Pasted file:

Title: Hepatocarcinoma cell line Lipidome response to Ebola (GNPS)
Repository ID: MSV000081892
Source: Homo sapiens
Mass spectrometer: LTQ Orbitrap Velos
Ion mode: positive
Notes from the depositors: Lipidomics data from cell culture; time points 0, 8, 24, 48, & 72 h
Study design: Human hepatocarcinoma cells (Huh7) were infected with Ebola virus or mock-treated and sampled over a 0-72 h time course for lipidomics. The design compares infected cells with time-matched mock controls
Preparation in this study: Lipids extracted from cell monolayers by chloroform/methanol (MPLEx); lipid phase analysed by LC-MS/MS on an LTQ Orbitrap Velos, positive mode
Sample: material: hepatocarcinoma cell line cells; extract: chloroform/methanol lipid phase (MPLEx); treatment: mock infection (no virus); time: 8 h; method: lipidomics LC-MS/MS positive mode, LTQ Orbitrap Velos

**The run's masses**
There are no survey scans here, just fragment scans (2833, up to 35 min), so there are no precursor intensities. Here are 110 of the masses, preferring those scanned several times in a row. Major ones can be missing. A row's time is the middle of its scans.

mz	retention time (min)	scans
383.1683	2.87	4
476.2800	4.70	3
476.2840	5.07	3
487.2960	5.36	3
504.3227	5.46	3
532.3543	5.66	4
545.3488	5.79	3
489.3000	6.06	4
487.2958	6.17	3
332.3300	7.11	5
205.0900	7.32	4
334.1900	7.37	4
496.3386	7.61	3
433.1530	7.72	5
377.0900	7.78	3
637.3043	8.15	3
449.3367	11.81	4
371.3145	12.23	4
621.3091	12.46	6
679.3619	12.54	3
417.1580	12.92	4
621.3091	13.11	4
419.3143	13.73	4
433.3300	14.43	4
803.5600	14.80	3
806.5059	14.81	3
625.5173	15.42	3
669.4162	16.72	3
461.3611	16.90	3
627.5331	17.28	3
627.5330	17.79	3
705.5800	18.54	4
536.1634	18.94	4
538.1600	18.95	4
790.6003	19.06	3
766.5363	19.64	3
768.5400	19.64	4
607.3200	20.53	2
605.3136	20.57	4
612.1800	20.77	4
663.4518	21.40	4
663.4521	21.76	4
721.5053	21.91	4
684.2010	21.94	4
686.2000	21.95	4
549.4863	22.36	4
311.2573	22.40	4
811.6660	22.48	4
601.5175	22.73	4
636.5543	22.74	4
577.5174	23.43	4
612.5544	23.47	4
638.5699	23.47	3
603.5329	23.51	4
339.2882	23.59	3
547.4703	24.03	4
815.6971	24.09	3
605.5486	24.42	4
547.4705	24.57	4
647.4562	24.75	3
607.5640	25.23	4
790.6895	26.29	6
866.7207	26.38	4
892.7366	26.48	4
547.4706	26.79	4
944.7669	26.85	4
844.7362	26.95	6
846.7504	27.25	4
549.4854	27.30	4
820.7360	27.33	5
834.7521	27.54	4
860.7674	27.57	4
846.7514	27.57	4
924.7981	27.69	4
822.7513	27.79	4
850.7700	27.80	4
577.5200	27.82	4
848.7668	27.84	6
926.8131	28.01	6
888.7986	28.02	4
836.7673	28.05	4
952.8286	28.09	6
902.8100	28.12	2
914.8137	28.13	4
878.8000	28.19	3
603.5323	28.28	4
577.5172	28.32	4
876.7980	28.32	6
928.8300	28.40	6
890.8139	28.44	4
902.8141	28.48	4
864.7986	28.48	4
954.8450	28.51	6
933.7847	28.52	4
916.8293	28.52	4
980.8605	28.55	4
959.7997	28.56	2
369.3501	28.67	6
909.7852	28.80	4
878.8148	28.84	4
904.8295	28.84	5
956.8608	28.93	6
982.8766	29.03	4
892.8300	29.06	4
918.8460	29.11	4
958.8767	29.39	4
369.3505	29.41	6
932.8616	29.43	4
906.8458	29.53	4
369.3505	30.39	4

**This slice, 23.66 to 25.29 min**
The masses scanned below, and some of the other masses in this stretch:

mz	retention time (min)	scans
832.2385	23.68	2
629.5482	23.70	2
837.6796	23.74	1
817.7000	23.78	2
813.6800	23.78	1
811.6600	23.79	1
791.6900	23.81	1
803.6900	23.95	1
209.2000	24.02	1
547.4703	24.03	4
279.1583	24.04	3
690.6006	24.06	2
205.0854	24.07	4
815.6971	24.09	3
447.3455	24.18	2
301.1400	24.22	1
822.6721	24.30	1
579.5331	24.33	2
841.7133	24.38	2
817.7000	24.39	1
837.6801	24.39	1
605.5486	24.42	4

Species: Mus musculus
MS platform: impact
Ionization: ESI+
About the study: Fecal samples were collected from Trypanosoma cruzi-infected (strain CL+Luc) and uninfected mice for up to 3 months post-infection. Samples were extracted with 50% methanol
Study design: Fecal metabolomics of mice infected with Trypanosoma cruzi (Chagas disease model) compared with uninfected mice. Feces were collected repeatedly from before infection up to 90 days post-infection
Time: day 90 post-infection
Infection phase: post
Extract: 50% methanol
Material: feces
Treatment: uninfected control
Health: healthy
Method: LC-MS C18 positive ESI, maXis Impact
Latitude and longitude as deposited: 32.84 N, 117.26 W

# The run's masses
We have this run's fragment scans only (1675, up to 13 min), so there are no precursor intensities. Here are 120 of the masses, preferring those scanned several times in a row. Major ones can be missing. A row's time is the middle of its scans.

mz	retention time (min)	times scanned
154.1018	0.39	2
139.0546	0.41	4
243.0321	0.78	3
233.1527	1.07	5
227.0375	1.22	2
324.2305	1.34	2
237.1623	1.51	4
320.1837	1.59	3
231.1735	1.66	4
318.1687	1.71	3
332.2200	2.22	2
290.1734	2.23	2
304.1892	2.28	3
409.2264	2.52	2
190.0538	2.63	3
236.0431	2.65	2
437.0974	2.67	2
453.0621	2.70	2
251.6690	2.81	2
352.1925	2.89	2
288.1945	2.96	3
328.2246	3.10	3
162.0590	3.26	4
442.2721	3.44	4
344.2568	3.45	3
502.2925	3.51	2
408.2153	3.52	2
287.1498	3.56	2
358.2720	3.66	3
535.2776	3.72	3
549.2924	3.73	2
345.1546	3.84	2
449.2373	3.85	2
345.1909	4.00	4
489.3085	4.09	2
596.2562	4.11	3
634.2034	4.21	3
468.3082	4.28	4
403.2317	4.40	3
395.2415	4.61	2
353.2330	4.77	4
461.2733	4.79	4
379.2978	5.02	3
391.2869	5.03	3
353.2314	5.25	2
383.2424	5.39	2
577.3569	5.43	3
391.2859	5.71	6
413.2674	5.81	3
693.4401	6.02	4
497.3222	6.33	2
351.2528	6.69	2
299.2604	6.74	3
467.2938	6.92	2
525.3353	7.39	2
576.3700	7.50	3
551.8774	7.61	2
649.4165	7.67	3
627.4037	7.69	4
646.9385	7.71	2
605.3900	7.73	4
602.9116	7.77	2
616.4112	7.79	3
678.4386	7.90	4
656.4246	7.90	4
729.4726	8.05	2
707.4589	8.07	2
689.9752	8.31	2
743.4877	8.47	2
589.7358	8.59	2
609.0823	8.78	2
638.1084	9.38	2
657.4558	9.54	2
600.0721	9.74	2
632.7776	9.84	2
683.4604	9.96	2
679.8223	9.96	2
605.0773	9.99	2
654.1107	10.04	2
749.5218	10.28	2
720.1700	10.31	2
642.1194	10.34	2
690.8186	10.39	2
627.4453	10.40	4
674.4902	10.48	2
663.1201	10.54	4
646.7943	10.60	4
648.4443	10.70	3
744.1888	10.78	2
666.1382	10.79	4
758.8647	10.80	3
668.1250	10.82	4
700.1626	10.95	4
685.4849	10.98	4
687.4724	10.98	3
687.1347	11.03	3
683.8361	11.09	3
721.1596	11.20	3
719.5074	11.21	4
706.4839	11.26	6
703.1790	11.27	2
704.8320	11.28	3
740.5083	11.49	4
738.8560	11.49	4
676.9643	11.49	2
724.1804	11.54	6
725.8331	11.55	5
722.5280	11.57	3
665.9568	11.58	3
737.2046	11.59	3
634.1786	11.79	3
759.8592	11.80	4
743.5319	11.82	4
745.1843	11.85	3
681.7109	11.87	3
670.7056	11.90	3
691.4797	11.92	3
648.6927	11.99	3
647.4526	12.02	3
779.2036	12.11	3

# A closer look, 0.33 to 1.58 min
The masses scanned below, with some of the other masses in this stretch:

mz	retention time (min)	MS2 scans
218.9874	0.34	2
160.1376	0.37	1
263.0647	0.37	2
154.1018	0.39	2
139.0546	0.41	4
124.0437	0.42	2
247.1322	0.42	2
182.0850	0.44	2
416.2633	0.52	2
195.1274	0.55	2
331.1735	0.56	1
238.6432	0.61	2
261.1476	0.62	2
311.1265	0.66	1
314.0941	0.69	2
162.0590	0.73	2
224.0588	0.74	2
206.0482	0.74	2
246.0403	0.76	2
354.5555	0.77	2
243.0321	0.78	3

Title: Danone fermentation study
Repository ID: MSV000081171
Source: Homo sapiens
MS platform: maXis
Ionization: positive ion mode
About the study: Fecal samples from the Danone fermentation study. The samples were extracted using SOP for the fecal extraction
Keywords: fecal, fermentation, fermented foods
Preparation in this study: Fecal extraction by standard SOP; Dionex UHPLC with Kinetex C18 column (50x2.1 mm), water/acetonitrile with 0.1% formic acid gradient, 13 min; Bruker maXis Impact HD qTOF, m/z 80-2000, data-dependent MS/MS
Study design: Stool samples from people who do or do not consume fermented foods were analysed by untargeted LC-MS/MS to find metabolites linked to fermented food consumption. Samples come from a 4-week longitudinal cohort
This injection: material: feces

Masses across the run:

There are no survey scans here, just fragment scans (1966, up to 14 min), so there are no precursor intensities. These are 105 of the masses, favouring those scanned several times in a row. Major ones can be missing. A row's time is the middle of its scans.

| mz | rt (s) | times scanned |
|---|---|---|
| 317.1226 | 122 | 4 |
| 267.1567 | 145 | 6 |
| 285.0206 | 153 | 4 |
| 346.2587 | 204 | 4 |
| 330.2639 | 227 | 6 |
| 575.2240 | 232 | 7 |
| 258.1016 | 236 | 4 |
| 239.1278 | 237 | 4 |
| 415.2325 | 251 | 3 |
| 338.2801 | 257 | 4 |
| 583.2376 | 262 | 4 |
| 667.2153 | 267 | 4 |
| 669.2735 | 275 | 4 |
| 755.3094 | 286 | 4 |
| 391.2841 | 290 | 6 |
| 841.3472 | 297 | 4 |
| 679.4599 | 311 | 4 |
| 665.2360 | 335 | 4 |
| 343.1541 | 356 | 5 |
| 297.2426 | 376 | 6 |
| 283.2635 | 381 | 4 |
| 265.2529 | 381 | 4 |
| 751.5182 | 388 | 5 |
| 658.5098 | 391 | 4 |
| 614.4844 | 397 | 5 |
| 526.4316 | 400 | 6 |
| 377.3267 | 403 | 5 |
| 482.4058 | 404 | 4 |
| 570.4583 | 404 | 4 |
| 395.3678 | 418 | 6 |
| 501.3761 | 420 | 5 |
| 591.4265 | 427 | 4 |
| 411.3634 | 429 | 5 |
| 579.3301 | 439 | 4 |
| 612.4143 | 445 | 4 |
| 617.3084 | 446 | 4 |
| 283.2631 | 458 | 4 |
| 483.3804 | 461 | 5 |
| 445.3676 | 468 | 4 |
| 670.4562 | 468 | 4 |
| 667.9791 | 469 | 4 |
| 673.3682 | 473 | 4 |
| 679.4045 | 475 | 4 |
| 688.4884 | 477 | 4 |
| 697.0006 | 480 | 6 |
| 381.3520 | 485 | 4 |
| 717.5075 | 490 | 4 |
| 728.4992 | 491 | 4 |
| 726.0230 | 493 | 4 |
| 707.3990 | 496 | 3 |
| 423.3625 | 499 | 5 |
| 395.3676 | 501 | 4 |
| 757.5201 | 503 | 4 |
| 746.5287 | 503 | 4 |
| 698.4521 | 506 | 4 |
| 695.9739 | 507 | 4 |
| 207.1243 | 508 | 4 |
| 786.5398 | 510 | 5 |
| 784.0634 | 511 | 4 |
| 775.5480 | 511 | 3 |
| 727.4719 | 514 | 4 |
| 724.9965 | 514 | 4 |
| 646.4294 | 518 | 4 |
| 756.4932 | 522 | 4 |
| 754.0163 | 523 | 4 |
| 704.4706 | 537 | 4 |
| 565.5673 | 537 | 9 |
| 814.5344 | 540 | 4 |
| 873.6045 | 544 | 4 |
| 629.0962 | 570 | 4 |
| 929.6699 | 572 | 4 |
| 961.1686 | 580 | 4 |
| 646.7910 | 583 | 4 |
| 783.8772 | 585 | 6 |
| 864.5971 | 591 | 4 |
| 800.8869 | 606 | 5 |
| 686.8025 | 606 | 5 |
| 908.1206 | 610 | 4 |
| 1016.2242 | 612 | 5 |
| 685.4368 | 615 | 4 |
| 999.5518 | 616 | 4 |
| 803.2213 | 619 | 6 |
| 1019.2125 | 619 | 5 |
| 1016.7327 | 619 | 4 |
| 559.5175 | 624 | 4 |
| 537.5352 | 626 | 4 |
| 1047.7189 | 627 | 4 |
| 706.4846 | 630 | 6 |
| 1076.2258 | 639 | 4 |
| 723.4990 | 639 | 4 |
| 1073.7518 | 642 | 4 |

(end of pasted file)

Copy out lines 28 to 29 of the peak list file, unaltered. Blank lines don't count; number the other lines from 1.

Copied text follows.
637.3043	8.15	3
449.3367	11.81	4